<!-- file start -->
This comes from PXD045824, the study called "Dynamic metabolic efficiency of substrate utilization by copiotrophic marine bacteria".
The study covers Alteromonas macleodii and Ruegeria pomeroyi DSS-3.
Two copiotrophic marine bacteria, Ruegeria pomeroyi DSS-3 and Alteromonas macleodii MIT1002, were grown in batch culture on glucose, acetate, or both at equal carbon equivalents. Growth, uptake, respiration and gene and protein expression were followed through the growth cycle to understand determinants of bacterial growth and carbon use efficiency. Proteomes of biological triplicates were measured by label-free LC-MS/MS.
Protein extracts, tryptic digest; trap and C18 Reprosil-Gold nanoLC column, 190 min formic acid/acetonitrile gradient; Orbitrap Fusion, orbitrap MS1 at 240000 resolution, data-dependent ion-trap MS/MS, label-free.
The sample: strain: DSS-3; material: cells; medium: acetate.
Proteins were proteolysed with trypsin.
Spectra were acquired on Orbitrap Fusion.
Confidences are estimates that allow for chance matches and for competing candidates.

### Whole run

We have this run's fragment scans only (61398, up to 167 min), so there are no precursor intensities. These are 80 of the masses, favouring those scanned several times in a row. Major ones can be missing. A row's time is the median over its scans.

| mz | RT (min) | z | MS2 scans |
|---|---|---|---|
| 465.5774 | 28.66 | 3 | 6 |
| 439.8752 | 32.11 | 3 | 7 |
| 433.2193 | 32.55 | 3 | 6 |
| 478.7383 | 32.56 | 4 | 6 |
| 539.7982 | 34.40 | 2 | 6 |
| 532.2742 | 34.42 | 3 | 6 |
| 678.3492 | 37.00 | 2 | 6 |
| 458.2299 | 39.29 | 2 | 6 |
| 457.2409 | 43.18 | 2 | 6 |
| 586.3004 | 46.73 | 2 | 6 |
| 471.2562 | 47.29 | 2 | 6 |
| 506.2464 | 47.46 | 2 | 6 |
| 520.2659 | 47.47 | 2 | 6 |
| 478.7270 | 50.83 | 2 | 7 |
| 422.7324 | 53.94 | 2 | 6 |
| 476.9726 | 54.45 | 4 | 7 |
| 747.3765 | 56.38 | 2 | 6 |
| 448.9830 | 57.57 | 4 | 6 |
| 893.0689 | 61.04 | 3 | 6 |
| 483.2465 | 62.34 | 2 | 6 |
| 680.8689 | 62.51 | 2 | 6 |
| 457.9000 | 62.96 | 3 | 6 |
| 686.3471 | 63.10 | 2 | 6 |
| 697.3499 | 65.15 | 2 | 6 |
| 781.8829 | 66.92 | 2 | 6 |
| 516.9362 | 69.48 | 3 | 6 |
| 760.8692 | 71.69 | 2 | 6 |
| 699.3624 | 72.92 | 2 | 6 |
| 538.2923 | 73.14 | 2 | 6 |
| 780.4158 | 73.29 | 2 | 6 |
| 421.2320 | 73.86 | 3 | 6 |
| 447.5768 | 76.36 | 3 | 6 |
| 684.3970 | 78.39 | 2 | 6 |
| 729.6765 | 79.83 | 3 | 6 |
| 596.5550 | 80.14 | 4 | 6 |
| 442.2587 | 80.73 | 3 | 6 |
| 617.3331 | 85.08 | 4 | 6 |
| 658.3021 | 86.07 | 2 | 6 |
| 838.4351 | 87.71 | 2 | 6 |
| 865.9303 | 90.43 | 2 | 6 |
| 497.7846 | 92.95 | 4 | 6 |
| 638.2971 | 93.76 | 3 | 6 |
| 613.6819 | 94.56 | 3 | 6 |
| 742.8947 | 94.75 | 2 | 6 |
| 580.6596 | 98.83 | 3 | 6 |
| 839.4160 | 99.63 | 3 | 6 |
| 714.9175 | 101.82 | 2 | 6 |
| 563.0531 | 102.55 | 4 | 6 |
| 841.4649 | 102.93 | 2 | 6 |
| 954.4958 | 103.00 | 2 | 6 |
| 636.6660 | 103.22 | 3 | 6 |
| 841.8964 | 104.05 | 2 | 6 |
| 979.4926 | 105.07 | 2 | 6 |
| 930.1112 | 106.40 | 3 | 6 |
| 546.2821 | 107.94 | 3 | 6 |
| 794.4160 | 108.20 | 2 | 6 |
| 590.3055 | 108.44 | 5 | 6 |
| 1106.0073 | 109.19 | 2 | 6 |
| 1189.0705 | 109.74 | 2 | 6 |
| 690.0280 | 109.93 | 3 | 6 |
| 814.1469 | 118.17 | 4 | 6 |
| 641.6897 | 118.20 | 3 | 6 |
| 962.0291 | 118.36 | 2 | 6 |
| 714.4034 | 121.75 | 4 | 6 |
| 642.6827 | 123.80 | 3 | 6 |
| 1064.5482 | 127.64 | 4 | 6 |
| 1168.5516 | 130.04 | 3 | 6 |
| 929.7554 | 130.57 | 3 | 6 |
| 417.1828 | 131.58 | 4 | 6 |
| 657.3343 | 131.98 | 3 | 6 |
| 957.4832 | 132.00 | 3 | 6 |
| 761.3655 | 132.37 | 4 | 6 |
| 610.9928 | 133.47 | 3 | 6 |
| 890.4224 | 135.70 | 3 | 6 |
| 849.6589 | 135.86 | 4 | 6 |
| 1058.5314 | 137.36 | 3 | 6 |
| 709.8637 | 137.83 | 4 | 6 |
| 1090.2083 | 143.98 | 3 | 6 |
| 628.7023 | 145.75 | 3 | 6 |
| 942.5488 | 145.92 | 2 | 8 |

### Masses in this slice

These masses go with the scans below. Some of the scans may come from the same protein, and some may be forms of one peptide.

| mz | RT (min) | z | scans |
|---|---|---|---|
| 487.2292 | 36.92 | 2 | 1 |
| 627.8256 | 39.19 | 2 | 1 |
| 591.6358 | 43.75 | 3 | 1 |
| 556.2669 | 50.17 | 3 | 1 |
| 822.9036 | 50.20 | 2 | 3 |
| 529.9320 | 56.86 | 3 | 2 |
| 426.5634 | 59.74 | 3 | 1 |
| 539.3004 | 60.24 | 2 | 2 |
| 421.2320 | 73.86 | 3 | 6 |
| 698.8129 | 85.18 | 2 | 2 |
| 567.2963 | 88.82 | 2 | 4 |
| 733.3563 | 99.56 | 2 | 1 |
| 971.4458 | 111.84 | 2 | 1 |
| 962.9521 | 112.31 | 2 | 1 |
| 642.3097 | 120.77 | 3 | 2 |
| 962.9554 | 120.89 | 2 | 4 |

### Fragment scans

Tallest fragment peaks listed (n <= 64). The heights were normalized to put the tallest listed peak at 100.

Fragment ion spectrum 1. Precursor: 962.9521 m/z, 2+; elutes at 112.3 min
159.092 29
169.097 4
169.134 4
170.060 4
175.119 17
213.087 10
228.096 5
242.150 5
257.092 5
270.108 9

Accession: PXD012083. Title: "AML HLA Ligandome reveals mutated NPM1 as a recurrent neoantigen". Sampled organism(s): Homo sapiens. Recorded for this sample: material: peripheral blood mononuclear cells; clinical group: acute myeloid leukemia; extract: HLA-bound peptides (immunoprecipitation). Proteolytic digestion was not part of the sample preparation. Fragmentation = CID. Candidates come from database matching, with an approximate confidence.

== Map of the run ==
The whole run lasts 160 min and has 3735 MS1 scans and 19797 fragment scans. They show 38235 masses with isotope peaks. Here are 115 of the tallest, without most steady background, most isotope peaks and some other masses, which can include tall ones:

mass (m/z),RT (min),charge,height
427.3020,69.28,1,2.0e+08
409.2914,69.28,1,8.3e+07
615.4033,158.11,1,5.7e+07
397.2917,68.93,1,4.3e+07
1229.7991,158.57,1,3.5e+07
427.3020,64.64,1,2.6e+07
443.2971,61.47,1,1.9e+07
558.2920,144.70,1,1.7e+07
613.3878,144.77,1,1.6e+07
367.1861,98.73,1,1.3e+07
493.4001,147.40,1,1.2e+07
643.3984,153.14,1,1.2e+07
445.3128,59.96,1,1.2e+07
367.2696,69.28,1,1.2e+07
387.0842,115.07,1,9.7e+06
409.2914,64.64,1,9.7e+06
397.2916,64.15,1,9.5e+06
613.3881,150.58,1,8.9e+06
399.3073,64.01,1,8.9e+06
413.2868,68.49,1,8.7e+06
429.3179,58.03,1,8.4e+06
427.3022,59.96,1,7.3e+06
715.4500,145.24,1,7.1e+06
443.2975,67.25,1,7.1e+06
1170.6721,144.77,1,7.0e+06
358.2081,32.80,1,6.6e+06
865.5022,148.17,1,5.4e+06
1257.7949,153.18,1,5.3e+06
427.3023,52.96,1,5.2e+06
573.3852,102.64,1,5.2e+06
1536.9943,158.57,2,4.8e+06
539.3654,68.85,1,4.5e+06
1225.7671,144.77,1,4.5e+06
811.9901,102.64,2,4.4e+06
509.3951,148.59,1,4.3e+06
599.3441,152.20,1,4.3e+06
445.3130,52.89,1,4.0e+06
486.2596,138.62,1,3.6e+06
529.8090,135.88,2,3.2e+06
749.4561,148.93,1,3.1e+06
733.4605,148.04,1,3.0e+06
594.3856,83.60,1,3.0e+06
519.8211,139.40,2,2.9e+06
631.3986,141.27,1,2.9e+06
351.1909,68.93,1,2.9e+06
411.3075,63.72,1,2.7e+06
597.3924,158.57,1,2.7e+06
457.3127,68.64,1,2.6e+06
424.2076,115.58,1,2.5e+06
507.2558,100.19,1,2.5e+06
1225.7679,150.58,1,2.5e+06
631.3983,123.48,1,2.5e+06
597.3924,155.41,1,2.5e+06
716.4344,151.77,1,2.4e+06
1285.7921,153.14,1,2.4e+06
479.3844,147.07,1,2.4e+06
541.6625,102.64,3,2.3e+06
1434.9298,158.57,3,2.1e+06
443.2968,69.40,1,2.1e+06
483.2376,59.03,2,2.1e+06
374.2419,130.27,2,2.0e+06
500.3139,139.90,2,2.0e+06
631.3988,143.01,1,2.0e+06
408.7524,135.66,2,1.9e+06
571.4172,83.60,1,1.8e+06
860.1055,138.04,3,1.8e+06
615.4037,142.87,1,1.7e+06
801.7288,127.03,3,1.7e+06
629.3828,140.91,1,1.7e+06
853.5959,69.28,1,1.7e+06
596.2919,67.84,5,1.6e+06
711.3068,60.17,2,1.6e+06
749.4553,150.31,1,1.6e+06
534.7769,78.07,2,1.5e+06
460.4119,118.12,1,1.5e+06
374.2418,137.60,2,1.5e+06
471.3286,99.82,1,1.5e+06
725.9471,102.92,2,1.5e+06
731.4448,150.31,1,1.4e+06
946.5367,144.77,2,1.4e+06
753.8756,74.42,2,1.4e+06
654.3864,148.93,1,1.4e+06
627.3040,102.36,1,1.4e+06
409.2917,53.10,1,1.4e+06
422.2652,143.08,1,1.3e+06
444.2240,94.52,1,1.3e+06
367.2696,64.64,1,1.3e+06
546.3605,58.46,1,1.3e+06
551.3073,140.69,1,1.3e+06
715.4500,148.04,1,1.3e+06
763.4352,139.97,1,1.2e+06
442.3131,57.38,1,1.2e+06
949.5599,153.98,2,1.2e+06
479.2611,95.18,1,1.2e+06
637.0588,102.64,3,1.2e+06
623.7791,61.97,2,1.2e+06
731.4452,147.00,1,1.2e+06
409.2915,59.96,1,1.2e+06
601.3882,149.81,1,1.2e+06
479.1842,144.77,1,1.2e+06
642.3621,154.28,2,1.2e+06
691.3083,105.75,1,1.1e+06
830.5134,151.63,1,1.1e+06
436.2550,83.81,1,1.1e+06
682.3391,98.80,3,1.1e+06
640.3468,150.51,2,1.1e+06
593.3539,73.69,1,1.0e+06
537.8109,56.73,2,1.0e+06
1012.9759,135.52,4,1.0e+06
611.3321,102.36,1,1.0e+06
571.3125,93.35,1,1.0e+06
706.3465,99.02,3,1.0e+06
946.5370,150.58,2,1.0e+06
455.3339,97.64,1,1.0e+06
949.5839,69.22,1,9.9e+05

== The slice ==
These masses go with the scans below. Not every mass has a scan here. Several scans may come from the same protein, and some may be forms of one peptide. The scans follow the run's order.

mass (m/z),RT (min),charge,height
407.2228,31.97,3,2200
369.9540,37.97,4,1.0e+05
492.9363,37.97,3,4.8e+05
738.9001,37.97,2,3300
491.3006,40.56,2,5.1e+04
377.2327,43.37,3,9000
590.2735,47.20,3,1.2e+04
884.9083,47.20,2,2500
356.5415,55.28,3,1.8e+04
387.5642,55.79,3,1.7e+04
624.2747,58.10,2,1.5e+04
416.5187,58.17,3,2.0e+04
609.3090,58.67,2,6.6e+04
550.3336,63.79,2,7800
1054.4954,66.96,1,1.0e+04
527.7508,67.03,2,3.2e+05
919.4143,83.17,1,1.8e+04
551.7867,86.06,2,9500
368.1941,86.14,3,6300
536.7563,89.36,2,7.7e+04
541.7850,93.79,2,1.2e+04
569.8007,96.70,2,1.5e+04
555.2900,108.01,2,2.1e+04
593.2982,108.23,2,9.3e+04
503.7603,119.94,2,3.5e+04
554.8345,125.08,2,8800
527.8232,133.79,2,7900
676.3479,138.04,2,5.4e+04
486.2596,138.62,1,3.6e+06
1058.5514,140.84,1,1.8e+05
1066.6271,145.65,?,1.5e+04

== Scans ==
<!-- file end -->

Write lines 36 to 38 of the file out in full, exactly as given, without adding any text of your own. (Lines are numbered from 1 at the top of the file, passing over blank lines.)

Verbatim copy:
| 697.3499 | 65.15 | 2 | 6 |
| 781.8829 | 66.92 | 2 | 6 |
| 516.9362 | 69.48 | 3 | 6 |